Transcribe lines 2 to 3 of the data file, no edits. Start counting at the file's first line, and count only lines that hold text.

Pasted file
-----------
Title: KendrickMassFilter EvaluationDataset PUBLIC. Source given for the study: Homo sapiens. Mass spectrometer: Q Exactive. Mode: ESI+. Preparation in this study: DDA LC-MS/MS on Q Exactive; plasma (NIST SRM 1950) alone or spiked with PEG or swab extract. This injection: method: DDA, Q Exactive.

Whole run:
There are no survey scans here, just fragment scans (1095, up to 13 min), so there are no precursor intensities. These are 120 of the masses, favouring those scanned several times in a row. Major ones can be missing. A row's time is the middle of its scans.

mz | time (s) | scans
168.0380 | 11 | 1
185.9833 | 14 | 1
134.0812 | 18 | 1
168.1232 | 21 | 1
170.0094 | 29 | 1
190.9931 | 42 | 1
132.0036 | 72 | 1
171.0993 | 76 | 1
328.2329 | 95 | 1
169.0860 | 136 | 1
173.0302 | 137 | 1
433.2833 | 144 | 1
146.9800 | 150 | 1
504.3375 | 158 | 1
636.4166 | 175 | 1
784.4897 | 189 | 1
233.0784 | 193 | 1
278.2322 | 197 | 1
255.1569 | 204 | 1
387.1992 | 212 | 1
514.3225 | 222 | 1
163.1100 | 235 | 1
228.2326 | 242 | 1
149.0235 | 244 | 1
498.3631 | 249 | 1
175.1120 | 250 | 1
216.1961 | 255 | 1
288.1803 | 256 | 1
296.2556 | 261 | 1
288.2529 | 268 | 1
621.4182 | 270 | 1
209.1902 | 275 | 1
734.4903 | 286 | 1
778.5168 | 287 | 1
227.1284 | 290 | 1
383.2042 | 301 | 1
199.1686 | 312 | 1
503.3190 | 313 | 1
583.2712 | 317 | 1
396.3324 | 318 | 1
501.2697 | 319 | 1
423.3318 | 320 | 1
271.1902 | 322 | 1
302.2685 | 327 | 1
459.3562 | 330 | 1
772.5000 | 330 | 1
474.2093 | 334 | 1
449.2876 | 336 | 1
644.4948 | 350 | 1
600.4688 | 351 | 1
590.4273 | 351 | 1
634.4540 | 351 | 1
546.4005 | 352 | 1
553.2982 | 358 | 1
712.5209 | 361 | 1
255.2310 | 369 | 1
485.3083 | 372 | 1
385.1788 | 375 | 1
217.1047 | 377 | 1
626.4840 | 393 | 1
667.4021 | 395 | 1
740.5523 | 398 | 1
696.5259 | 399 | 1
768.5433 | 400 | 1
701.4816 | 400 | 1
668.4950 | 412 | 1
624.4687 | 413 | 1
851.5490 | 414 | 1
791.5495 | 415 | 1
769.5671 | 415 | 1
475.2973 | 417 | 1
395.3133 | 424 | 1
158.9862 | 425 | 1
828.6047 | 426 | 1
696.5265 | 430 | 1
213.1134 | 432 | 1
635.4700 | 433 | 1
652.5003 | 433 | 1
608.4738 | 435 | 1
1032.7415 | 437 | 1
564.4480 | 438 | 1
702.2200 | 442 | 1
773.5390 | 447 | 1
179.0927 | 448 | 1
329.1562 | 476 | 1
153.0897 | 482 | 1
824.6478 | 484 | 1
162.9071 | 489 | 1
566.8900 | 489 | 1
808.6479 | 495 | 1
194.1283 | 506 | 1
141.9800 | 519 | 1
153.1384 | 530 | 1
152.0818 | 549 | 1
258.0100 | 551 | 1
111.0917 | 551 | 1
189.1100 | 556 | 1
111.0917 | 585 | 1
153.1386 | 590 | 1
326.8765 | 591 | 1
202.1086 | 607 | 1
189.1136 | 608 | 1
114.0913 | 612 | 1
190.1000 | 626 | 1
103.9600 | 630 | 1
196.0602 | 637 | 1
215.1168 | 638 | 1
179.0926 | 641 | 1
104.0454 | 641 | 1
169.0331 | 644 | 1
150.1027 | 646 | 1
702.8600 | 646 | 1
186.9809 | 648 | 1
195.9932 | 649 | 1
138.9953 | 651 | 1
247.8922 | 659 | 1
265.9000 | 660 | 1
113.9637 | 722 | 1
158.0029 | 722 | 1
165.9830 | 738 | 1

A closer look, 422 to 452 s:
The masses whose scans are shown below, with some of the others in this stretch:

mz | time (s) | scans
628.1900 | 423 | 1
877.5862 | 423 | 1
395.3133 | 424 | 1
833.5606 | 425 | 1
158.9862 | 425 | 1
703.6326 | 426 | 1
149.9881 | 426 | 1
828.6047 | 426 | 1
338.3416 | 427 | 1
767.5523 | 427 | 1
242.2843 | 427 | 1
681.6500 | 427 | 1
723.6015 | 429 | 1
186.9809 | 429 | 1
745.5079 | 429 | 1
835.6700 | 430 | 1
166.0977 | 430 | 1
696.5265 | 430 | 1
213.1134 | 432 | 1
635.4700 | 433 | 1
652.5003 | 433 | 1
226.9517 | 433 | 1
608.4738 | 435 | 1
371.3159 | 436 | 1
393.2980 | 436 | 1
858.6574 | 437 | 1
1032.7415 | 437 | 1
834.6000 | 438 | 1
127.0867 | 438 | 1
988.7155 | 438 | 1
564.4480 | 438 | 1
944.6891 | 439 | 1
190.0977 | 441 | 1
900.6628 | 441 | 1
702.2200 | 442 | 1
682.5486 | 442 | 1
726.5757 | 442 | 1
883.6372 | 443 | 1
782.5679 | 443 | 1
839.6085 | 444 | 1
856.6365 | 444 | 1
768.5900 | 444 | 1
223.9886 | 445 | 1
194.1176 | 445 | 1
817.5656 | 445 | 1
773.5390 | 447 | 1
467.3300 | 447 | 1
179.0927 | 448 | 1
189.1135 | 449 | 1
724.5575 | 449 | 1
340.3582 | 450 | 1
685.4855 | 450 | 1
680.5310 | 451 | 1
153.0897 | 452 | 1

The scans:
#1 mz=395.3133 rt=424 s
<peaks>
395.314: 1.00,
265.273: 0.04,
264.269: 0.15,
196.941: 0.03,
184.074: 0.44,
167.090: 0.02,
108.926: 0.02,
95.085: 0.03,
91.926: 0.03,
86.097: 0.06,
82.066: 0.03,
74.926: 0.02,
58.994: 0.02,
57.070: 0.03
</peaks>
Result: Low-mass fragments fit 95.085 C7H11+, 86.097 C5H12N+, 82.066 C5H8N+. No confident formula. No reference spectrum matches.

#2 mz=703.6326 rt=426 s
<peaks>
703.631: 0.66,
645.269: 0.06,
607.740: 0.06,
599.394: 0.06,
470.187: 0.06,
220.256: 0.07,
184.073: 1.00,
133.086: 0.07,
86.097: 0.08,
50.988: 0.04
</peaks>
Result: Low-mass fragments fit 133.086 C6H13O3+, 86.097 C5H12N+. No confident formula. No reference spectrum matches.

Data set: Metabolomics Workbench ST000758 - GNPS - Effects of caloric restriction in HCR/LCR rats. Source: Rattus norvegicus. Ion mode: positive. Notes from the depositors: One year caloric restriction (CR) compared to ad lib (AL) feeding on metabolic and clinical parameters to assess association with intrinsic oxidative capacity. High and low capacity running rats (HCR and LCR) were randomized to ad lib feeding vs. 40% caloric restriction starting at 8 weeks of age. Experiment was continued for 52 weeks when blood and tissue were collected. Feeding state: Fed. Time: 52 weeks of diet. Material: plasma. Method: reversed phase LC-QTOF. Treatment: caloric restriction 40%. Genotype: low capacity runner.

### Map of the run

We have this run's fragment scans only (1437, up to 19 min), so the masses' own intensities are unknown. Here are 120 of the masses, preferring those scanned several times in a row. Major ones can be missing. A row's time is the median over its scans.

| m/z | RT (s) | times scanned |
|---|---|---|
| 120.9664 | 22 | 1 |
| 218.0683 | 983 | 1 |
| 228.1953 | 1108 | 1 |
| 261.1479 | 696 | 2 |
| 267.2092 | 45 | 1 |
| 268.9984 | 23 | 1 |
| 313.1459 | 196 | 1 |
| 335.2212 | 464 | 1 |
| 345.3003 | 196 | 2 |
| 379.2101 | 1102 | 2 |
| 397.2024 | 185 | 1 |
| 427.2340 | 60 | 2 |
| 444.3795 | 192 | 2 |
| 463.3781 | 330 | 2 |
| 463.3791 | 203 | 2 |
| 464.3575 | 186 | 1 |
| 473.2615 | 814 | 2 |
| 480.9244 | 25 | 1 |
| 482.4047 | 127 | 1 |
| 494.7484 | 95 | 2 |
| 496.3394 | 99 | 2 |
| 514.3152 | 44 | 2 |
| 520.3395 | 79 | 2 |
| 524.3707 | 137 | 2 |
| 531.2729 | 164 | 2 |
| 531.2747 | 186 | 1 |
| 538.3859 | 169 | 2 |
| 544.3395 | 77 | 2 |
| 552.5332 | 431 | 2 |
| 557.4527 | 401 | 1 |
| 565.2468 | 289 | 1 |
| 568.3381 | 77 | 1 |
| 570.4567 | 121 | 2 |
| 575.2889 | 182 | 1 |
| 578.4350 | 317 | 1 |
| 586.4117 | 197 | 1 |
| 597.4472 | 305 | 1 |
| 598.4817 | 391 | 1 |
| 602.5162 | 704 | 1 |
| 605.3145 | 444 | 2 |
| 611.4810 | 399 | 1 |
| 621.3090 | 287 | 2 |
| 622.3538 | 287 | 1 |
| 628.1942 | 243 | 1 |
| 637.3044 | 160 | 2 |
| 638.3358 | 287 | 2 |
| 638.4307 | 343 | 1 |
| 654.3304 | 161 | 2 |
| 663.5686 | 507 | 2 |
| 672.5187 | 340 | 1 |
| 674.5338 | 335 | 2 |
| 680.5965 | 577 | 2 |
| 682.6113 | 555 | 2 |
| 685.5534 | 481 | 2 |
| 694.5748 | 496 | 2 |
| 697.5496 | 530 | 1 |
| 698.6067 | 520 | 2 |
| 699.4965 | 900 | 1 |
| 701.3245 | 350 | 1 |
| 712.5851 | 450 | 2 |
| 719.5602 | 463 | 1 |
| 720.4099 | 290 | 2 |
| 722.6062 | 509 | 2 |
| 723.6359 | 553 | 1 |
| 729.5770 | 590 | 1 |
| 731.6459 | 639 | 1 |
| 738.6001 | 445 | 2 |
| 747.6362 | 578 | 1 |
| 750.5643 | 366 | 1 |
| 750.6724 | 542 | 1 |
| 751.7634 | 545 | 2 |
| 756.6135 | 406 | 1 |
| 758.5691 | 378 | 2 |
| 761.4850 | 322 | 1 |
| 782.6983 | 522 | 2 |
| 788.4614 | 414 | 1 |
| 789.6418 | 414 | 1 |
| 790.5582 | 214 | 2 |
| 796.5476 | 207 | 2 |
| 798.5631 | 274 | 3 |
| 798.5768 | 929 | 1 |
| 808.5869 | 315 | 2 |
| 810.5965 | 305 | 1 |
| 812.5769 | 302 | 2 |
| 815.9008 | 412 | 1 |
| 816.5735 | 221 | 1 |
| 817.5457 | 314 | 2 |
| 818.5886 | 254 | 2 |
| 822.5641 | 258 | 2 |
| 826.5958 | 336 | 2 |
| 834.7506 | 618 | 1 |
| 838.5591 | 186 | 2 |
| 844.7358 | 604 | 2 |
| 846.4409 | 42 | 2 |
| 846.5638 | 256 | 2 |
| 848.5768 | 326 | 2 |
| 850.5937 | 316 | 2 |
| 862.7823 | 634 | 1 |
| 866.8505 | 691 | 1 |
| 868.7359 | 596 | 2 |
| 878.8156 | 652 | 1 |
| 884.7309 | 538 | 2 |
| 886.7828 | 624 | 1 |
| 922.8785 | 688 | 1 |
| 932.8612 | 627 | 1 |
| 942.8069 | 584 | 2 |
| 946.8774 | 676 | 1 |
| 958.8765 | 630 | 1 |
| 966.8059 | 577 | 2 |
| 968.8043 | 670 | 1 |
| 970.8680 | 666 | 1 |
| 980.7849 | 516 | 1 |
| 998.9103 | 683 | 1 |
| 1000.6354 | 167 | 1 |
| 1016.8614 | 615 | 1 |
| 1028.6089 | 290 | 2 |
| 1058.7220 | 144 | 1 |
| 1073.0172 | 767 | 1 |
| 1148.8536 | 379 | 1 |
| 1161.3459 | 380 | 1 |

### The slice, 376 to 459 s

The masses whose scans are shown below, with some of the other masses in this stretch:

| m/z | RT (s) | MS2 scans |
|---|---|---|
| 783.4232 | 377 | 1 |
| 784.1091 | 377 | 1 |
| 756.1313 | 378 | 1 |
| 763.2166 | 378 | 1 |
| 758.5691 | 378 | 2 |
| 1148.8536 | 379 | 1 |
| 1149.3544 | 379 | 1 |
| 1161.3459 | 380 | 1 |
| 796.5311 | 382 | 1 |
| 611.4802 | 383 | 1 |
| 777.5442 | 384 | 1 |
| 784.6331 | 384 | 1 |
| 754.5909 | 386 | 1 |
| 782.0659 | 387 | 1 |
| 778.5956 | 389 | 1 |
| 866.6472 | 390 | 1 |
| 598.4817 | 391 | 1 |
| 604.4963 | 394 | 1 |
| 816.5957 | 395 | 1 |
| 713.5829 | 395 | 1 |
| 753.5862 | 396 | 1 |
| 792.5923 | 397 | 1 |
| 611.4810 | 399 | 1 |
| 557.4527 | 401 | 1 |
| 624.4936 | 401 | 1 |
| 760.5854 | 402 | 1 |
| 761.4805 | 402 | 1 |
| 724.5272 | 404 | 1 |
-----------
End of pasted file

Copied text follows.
Whole run:
There are no survey scans here, just fragment scans (1095, up to 13 min), so there are no precursor intensities. These are 120 of the masses, favouring those scanned several times in a row. Major ones can be missing. A row's time is the middle of its scans.